Save on dinner
If you haven't already booked a table for Valentine's Day, well, good luck. But you know what's even better than dining at a crowded, overpriced restaurant? A home-cooked meal at home. (Psst: You're on cleanup duty as well.)
Are you a klutz in the kitchen? Consider some of the amazing things you can accomplish with an Instant Pot (or similar pressure-cooker), which allows even nonchefs to create some pretty gourmet meals quickly and easily. In fact, right now this top-rated Insignia 6-quart pressure cooker is on sale for just $29.99 (save $30).
Of course, first you'll have to learn. Then check out this roundup of , a few of which consist of full meals.
Now for dessert. You simply can't beat the classic chocolate-dipped strawberries, which are incredibly easy (and inexpensive) to make at home. Just wash and dry some berries, melt some chocolate chips on the stove or in the microwave, then dip. Hit up Google or YouTube if you need more help, but that's really all there is to it.
Save on gifts
Ah, the eternal question: What's an appropriate Valentine's Day gift? If you're thinking tech gear doesn't seem very romantic, well, you're not wrong. I'm not going to suggest something like a Bluetooth speaker or, horrors, a Fitbit, though I do have a couple gadget-y ideas. Just make sure these are the "appetizer" gift, not the main course.
How about something that's practical, pretty and seen every day? I'm thinking about a new phone case, one with a meaningful design: a custom photo, decorative floral pattern or favorite sports-team logo. It's a fun option for people who like to change up their look from time to time, and it's definitely not crazy-expensive.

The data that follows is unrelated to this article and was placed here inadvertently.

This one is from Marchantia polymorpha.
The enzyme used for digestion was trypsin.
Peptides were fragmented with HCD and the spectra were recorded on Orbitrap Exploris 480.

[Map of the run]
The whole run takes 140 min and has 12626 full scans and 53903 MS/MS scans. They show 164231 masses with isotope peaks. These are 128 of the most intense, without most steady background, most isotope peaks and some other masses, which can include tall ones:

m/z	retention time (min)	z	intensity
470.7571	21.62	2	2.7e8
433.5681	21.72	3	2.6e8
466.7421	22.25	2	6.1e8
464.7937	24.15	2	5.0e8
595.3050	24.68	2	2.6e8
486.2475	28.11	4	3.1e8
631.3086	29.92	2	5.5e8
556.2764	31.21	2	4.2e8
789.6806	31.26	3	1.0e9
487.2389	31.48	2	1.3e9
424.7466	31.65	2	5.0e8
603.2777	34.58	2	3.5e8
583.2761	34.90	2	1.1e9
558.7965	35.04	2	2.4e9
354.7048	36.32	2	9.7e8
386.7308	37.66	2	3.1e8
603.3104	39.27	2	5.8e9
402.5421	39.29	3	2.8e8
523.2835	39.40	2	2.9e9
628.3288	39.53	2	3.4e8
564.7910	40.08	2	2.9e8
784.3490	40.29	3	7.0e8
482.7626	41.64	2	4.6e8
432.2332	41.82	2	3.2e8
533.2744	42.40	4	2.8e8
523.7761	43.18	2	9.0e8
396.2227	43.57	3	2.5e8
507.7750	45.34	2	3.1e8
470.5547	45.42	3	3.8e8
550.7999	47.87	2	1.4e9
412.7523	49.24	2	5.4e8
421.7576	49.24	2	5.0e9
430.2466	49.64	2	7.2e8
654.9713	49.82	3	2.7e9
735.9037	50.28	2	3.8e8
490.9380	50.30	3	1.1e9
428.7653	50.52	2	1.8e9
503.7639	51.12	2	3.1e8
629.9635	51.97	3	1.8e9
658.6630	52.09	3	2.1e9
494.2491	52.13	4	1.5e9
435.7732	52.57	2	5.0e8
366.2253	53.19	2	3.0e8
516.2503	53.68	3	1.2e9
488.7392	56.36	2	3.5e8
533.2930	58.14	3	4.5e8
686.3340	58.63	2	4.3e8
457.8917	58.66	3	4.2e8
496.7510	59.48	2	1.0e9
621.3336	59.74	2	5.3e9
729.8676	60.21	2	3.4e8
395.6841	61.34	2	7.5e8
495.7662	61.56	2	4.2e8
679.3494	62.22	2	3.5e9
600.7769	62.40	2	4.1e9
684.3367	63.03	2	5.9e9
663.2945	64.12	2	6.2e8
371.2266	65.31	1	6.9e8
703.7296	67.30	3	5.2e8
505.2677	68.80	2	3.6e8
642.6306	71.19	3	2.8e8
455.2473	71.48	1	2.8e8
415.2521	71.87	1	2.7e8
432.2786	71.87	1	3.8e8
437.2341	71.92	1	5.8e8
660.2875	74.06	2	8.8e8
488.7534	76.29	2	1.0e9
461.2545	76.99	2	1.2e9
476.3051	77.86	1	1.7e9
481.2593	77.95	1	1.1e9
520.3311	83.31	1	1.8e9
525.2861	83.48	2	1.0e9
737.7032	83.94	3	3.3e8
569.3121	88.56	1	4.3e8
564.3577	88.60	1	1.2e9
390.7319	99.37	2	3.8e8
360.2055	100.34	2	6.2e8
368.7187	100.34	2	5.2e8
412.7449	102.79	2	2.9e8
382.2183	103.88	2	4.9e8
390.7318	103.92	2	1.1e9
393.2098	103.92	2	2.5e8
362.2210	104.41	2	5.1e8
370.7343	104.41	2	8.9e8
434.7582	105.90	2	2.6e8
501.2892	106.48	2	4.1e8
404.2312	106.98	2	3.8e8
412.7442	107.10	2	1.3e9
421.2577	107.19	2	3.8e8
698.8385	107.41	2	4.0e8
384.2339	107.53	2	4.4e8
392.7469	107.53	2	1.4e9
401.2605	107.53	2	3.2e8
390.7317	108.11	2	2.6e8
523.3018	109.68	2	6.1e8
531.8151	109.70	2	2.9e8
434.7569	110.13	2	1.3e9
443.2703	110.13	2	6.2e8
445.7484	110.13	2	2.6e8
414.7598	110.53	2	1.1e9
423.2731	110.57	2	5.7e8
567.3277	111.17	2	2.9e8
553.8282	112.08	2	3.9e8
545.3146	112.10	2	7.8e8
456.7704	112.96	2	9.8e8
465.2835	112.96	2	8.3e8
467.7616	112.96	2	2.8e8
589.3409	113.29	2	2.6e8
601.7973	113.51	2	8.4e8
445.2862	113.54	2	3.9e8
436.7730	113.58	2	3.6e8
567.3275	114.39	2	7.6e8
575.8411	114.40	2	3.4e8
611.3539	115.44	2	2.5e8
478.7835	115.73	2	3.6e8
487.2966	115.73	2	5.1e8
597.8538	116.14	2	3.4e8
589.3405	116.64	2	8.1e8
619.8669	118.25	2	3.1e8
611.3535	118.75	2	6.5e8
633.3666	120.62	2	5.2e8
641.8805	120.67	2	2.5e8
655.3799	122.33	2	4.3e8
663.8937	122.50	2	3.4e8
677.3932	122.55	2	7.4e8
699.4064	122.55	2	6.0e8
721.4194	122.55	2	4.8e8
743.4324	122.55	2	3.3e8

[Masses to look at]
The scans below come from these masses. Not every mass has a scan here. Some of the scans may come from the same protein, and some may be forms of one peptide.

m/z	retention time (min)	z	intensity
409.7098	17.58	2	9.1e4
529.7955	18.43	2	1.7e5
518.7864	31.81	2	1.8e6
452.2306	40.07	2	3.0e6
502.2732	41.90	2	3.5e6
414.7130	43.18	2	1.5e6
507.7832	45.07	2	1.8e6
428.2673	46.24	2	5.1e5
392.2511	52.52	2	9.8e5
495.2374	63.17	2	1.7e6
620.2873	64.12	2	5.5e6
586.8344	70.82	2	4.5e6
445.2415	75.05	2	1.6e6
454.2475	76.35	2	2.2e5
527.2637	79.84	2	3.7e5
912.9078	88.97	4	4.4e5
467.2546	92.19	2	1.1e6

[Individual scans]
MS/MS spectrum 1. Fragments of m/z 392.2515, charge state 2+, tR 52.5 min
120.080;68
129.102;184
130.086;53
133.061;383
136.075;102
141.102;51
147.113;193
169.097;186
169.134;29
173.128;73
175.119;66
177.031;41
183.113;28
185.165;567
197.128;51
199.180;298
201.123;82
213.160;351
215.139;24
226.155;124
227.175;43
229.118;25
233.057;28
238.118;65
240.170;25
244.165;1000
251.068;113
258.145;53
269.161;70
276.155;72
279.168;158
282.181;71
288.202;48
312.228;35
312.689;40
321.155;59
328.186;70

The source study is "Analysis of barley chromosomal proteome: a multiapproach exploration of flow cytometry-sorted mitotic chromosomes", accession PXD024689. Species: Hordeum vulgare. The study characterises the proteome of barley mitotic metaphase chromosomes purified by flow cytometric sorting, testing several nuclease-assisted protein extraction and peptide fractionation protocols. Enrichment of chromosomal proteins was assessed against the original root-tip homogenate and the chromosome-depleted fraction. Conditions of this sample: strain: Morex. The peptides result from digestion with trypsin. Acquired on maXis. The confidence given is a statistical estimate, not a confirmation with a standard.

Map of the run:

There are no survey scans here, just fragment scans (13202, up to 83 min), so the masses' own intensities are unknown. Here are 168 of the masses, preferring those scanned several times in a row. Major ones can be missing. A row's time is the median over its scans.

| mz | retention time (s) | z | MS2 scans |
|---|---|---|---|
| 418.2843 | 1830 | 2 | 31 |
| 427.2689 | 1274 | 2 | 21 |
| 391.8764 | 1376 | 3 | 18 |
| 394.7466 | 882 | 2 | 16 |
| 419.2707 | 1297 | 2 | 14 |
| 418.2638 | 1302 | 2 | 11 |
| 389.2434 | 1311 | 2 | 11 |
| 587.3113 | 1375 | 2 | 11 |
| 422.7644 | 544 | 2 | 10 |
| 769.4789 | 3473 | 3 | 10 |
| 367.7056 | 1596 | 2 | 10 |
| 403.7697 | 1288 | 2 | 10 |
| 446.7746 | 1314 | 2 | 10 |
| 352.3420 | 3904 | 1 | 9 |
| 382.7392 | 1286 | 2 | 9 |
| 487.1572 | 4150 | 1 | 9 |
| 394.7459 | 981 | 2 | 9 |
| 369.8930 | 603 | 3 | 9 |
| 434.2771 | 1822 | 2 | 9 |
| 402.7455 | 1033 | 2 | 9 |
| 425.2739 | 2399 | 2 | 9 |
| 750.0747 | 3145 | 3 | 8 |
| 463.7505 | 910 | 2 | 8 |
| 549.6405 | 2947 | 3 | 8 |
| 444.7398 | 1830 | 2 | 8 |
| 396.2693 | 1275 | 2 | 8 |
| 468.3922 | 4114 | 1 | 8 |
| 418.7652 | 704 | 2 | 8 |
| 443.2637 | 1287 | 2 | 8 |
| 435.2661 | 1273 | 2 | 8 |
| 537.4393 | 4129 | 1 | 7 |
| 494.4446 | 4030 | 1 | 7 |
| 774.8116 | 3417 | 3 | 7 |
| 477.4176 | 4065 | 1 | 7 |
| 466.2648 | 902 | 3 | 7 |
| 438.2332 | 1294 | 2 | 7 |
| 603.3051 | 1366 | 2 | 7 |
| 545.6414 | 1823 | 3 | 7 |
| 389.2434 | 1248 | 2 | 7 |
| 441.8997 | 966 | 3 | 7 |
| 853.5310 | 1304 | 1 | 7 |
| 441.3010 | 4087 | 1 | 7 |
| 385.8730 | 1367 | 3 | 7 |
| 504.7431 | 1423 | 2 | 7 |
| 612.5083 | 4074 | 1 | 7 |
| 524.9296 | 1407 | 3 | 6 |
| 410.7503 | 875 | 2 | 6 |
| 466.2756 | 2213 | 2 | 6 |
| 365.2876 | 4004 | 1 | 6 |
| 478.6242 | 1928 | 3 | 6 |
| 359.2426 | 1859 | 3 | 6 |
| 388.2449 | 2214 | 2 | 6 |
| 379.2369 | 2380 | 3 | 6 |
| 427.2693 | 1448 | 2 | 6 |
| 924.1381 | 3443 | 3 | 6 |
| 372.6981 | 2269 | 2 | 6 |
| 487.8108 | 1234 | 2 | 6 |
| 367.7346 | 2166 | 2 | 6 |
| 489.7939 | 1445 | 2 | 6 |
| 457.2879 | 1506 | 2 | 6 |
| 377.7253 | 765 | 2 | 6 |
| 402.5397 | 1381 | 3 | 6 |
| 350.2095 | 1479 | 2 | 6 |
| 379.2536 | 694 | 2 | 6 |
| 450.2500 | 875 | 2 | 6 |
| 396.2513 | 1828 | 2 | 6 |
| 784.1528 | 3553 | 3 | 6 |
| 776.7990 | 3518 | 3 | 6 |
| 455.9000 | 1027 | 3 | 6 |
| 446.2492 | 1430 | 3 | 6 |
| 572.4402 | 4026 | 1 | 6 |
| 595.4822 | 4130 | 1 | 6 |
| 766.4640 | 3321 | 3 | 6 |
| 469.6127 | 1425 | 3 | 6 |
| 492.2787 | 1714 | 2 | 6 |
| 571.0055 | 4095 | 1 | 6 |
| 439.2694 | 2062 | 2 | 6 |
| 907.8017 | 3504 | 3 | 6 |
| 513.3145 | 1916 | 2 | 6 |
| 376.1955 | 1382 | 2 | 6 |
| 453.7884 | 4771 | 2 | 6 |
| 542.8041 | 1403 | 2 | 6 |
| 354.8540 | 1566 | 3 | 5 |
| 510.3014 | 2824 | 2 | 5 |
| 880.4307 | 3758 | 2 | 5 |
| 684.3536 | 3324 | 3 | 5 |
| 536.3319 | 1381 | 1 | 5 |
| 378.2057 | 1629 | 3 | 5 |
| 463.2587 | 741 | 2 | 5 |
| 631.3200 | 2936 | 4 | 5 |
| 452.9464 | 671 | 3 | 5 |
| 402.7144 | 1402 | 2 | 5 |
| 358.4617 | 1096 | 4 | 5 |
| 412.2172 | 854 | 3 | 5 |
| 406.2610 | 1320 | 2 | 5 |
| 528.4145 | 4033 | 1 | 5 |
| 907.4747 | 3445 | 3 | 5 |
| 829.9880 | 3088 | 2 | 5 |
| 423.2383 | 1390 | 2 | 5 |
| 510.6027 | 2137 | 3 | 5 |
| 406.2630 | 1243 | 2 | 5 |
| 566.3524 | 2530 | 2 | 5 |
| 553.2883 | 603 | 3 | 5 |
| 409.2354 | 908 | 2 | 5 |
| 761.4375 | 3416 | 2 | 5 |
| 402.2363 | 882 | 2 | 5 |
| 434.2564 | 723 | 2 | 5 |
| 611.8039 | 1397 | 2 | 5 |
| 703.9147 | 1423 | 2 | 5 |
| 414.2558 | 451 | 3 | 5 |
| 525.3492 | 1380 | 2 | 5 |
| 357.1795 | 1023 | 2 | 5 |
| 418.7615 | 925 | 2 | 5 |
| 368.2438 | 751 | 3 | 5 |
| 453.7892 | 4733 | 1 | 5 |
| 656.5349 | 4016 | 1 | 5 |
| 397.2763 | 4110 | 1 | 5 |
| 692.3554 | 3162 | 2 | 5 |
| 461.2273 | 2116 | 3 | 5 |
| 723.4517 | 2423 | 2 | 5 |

At Casetify, for example, you can choose from a wide assortment of decorative phone cases, or design one of your own. Promo code DT15 will save you 15% on your order. (You can also get 10.5% cash back from TopCashback, just FYI.)
I'm also a big fan of Tile trackers, which are insanely useful and very affordable. The Tile Slim, for example, runs just $30, though I'd wait as long as possible before ordering, because Tile runs sales all the time. (There was one about a week ago; I expect another soon.) This one is designed to tuck into a wallet or purse and can help find a misplaced phone. But it works in reverse, too, meaning a phone can help find a misplaced wallet or purse.
Again, this is hardly a romantic gift, but it's all in how you frame it. "I know how frustrating it is when things go missing," you say, "and a guy I know says these Tile things are awesome." Most importantly, make sure a case or tracker is part of a larger gift experience -- the Valentine's Day equivalent of a stocking-stuffer, not the main event.
More Valentine's Day gift ideas
- GameSpot: Best Valentine's Day Gifts for Gamers (GameSpot)
- TV Guide: Best Romantic Movies and Shows (TV Guide)
- Valentine's Day Gifts for Food lovers (Chowhound)
- Best Valentine's Day Gifts (ET Online)
Originally published last year. Updated to reflect new information and prices.
CNET's Cheapskate scours the web for great deals on tech products and much more. For the latest deals and updates, follow the Cheapskate on Facebook and Twitter. Find more great buys on the CNET Deals page and check out our CNET Coupons page for the latest promo codes from Best Buy, Walmart, Amazon and more. Questions about the Cheapskate blog? Find the answers on our FAQ page.